Clinical Research

Polar lipids from wheat extract oil improve skin damages induced by aging

Polar lipids from wheat extract oil improve skin damages induced by aging: Evidence from a randomized, placebo‐controlled clinical trial in women and an ex vivo study on human skin explant

Boisnic, Sylvie & Keophiphath, Mayoura & Serandour, Anne‐Laure & Branchet, Marie‐Christine & Breton, Stéphanie & Lamour, Irène & Gaillard, Emmanuelle

(2019) JOURNAL OF COSMETIC DERMATOLOGY. 18. 10.1111/jocd.12967.


Amongst nutriments, vitamins and polyphenols present in various plants, some specific lipids play an important biological role in skin physiology. Whether they are a part of dietary supplements or formulated in functional foods, they are intended to improve protective ability, trophicity and mechanical properties of the cutaneous membranes.

Ceramides are specific lipids belonging to sphingolipid family and play a major biological role. They are indeed essential components of the skin and represent 35 to 40% of intercellular cement lipids [1]. Ceramides are well-known ingredients used for topical product formulation. Ceramides can be extracellular or intracellular [2]. Extracellular ceramides of type 1 and 6a stabilize lipidic layers and control transepidermal water evaporation. Type 2 ceramides are directly involved in water retention in stratum corneum double layers. Intracellular ceramides belong to non-acetylated ceramides group and act in cell proliferation and cell differentiation and in apoptosis [3]. Most ceramides are endogenous (biosynthesis), but there is also a part brought by food. Numerous studies [4, 5, 6, 7, 8] have confirmed that sphingolipids from food are hydrolysed in small intestine into bioactive components such as ceramides and sphingosines. Cerebrosides, which are specific sphingolipids, are slightly cleaved in the stomach and then hydrolysed in small intestine. [4, 6].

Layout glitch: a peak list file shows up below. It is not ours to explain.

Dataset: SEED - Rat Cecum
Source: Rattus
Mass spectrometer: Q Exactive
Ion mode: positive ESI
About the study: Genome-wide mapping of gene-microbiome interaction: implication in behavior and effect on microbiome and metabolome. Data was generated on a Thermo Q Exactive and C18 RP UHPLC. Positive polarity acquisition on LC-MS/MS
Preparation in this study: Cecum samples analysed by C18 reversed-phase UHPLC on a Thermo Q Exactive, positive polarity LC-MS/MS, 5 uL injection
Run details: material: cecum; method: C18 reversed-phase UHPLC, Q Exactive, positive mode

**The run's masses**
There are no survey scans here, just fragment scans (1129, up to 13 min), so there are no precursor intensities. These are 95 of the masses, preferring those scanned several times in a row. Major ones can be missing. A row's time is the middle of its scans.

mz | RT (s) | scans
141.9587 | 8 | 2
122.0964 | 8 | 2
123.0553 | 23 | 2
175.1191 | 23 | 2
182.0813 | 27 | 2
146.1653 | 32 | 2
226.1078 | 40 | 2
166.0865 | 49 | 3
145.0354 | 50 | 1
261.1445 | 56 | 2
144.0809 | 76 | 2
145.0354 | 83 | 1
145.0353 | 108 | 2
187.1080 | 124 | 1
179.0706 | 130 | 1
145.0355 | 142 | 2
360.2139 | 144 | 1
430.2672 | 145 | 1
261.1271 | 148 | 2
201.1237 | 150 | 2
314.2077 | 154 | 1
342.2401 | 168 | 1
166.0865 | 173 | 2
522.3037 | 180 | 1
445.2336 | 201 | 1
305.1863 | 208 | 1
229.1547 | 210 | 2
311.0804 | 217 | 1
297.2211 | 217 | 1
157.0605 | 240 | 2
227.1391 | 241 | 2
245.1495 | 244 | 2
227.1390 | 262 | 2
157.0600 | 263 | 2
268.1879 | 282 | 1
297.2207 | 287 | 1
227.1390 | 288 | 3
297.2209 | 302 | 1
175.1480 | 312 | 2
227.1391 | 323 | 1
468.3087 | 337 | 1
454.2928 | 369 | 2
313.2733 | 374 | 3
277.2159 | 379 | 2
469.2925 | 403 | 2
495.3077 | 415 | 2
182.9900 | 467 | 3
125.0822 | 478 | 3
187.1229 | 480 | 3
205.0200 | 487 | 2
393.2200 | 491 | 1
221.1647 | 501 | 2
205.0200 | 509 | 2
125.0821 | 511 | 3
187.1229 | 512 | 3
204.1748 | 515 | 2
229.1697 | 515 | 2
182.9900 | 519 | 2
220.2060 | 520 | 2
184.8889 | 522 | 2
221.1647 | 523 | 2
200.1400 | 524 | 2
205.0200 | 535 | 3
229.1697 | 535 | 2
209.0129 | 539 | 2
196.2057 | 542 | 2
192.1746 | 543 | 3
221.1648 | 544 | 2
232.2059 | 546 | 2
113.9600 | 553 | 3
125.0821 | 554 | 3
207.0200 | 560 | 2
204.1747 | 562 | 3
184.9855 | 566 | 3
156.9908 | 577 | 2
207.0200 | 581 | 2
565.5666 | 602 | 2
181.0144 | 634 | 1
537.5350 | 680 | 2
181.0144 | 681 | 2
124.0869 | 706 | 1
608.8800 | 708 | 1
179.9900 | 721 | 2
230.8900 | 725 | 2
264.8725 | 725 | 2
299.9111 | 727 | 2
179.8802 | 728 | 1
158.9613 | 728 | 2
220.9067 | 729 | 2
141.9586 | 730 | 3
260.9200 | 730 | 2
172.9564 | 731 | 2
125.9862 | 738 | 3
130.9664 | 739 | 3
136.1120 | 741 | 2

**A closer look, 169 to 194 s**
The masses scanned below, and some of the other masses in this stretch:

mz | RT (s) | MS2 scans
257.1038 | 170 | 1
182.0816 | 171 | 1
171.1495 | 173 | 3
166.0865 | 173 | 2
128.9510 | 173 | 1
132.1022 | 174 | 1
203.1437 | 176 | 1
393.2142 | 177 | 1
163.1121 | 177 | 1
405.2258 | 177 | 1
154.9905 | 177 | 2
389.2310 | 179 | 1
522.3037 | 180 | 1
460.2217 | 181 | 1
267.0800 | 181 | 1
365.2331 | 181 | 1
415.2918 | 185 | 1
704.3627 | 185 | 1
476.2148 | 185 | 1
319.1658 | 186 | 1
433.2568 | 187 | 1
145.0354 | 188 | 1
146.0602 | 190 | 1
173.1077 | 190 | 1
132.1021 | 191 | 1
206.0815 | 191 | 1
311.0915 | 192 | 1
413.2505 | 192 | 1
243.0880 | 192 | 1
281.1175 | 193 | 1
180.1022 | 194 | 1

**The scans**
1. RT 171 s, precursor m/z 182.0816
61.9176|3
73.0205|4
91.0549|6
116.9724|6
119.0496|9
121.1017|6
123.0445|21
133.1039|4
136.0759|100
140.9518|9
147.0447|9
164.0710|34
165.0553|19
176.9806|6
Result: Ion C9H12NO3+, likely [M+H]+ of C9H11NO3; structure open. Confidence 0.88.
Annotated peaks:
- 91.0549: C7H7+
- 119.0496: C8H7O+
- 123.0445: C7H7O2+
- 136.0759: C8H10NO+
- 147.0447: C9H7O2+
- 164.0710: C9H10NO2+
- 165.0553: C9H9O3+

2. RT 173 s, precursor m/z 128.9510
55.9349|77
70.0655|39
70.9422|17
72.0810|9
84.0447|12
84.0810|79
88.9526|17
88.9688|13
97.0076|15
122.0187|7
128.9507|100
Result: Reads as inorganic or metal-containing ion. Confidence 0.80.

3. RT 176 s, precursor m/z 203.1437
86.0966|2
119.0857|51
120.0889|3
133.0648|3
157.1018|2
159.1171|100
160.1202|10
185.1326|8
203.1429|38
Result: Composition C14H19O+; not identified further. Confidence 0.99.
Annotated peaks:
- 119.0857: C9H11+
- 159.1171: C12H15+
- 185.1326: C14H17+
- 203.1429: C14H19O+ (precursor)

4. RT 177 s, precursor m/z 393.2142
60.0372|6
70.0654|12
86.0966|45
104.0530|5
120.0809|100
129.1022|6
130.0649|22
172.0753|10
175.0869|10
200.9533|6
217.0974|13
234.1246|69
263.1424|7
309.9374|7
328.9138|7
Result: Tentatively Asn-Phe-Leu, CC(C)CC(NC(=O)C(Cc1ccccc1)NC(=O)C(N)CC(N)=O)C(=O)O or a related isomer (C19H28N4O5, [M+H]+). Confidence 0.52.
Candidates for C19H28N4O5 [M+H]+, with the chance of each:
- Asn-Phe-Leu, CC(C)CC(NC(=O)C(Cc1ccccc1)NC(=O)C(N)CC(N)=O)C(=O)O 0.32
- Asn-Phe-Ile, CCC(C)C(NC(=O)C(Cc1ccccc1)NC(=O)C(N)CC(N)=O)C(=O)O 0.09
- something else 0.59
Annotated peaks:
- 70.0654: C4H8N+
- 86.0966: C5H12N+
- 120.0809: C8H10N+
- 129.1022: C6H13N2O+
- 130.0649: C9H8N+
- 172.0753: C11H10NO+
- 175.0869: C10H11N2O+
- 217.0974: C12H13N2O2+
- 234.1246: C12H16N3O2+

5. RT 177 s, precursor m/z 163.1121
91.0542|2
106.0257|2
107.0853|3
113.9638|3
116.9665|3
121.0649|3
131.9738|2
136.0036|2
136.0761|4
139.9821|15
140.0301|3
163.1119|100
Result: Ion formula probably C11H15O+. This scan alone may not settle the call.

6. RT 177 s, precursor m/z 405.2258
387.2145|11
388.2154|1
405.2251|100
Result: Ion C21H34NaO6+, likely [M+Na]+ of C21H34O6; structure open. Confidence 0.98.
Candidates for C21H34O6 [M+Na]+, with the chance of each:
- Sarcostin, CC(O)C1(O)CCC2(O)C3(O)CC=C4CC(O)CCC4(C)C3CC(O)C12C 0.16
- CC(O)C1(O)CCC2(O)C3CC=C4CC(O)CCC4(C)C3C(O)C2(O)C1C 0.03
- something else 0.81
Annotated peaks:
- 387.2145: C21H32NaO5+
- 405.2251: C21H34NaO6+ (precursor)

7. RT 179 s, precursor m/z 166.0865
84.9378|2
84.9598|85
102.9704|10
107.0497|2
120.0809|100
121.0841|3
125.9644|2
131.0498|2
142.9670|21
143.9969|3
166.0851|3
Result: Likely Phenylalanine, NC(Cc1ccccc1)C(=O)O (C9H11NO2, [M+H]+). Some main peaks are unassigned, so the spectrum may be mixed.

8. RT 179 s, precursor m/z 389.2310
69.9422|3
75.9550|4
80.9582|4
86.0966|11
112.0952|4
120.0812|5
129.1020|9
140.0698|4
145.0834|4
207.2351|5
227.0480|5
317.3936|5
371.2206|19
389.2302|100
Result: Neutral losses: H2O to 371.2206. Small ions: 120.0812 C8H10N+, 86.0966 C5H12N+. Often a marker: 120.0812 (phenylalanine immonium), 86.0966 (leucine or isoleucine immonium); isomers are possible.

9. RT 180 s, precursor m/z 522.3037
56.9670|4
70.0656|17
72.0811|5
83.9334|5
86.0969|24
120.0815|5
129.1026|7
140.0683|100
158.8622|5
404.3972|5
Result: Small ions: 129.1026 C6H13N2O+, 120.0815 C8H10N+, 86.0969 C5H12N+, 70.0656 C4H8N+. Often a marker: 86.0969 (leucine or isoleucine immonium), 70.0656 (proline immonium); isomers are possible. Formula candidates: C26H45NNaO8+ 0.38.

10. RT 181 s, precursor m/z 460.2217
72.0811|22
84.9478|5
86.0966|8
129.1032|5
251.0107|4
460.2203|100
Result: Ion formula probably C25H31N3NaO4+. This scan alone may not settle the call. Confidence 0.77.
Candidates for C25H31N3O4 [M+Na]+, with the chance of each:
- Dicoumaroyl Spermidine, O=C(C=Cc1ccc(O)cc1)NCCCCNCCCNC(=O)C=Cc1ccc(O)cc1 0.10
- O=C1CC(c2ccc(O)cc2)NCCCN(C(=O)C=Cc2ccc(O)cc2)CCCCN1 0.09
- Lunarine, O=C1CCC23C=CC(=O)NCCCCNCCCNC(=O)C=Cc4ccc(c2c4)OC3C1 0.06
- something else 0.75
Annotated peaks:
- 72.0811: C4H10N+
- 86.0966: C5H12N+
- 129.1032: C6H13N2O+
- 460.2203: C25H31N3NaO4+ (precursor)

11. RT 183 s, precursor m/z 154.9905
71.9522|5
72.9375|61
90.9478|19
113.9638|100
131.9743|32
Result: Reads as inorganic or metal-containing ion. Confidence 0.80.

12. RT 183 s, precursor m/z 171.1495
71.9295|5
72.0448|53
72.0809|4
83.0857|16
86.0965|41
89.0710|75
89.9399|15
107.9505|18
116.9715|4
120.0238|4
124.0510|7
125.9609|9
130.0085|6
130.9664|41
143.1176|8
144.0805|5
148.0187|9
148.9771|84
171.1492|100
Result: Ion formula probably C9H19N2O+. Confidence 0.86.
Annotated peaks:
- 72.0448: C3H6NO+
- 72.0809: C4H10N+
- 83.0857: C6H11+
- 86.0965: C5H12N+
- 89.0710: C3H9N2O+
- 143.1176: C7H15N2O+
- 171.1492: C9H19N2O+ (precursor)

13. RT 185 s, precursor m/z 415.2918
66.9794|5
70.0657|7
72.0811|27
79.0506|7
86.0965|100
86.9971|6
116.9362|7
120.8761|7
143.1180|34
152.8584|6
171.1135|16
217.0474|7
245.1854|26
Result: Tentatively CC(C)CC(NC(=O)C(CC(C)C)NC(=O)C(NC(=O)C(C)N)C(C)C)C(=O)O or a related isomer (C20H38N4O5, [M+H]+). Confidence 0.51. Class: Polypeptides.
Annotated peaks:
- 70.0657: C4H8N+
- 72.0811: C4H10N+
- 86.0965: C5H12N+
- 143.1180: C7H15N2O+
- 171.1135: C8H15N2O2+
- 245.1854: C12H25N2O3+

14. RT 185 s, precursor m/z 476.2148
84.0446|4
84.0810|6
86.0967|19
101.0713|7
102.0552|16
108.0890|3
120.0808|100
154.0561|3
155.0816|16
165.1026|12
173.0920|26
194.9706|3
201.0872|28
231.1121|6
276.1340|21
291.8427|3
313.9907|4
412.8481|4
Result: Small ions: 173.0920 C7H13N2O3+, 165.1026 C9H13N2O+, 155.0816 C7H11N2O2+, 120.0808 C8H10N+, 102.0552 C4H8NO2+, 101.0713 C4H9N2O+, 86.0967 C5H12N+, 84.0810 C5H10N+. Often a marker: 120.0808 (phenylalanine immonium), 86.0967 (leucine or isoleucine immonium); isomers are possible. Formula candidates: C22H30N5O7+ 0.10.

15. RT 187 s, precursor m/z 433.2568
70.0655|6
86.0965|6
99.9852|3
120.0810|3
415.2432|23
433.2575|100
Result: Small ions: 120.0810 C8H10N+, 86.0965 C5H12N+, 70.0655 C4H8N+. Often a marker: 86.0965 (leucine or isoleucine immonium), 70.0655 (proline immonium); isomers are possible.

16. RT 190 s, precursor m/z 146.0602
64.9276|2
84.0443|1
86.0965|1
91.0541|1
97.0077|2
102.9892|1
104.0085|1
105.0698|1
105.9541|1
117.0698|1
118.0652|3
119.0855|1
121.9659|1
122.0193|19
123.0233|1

The studied ingredient, ceratiq (provided by Hitex, Vannes, is a non-GMO wheat lipid extract, which has unique composition, characterised by a high level in ceramides and glycosylceramides (around 4%) and in digalactosyldiglyceride or DGDG (45-50%), which is a glycolipid present in cellular membranes.

The HPLC characterisation of ceratiq has been performed by ITERG (Centre Technique Industriel des Corps Gras/Industrial Technical Center of Fat, Pessac, France). Important fact: Gluten residual content has been analysed by l’Institut Supérieur d’Hygiène Alimentaire/ Superior Institute of Food Hygiene (ISHA, Paris), and result allowed to classify ceratiq has a non-allergenic product.

ceratiq extraction process and the applications in cosmetics, dietary supplements and functional foods, have been subjects of two patents, a French one and a world one.

Important note: Japan quickly happened to be the first country looking at ceratiq, first plant combining vegetal ceramides and digalactosyldiglyceride. Thus in 1997 functional beverages and dietary supplements containing ceratiq have been on the Japanese market. These products, targeting mainly women, are intended to improve skin dryness problems.

In France, ceratiq has been authorized as a food ingredient by the French authority DGCCRF (Direction Générale de la Consommation, de la Concurrence et de la Répression des Fraudes/ Direction of Consumption, competition and Fraud Repression).

The current clinical study was carried on women with dry or very dry skin in order to verify ceratiq moisturizing effect. It was a randomized double-blind, placebo-controlled study with two parallel treatment groups: ceratiq and placebo. Treatment was administered for 3 months.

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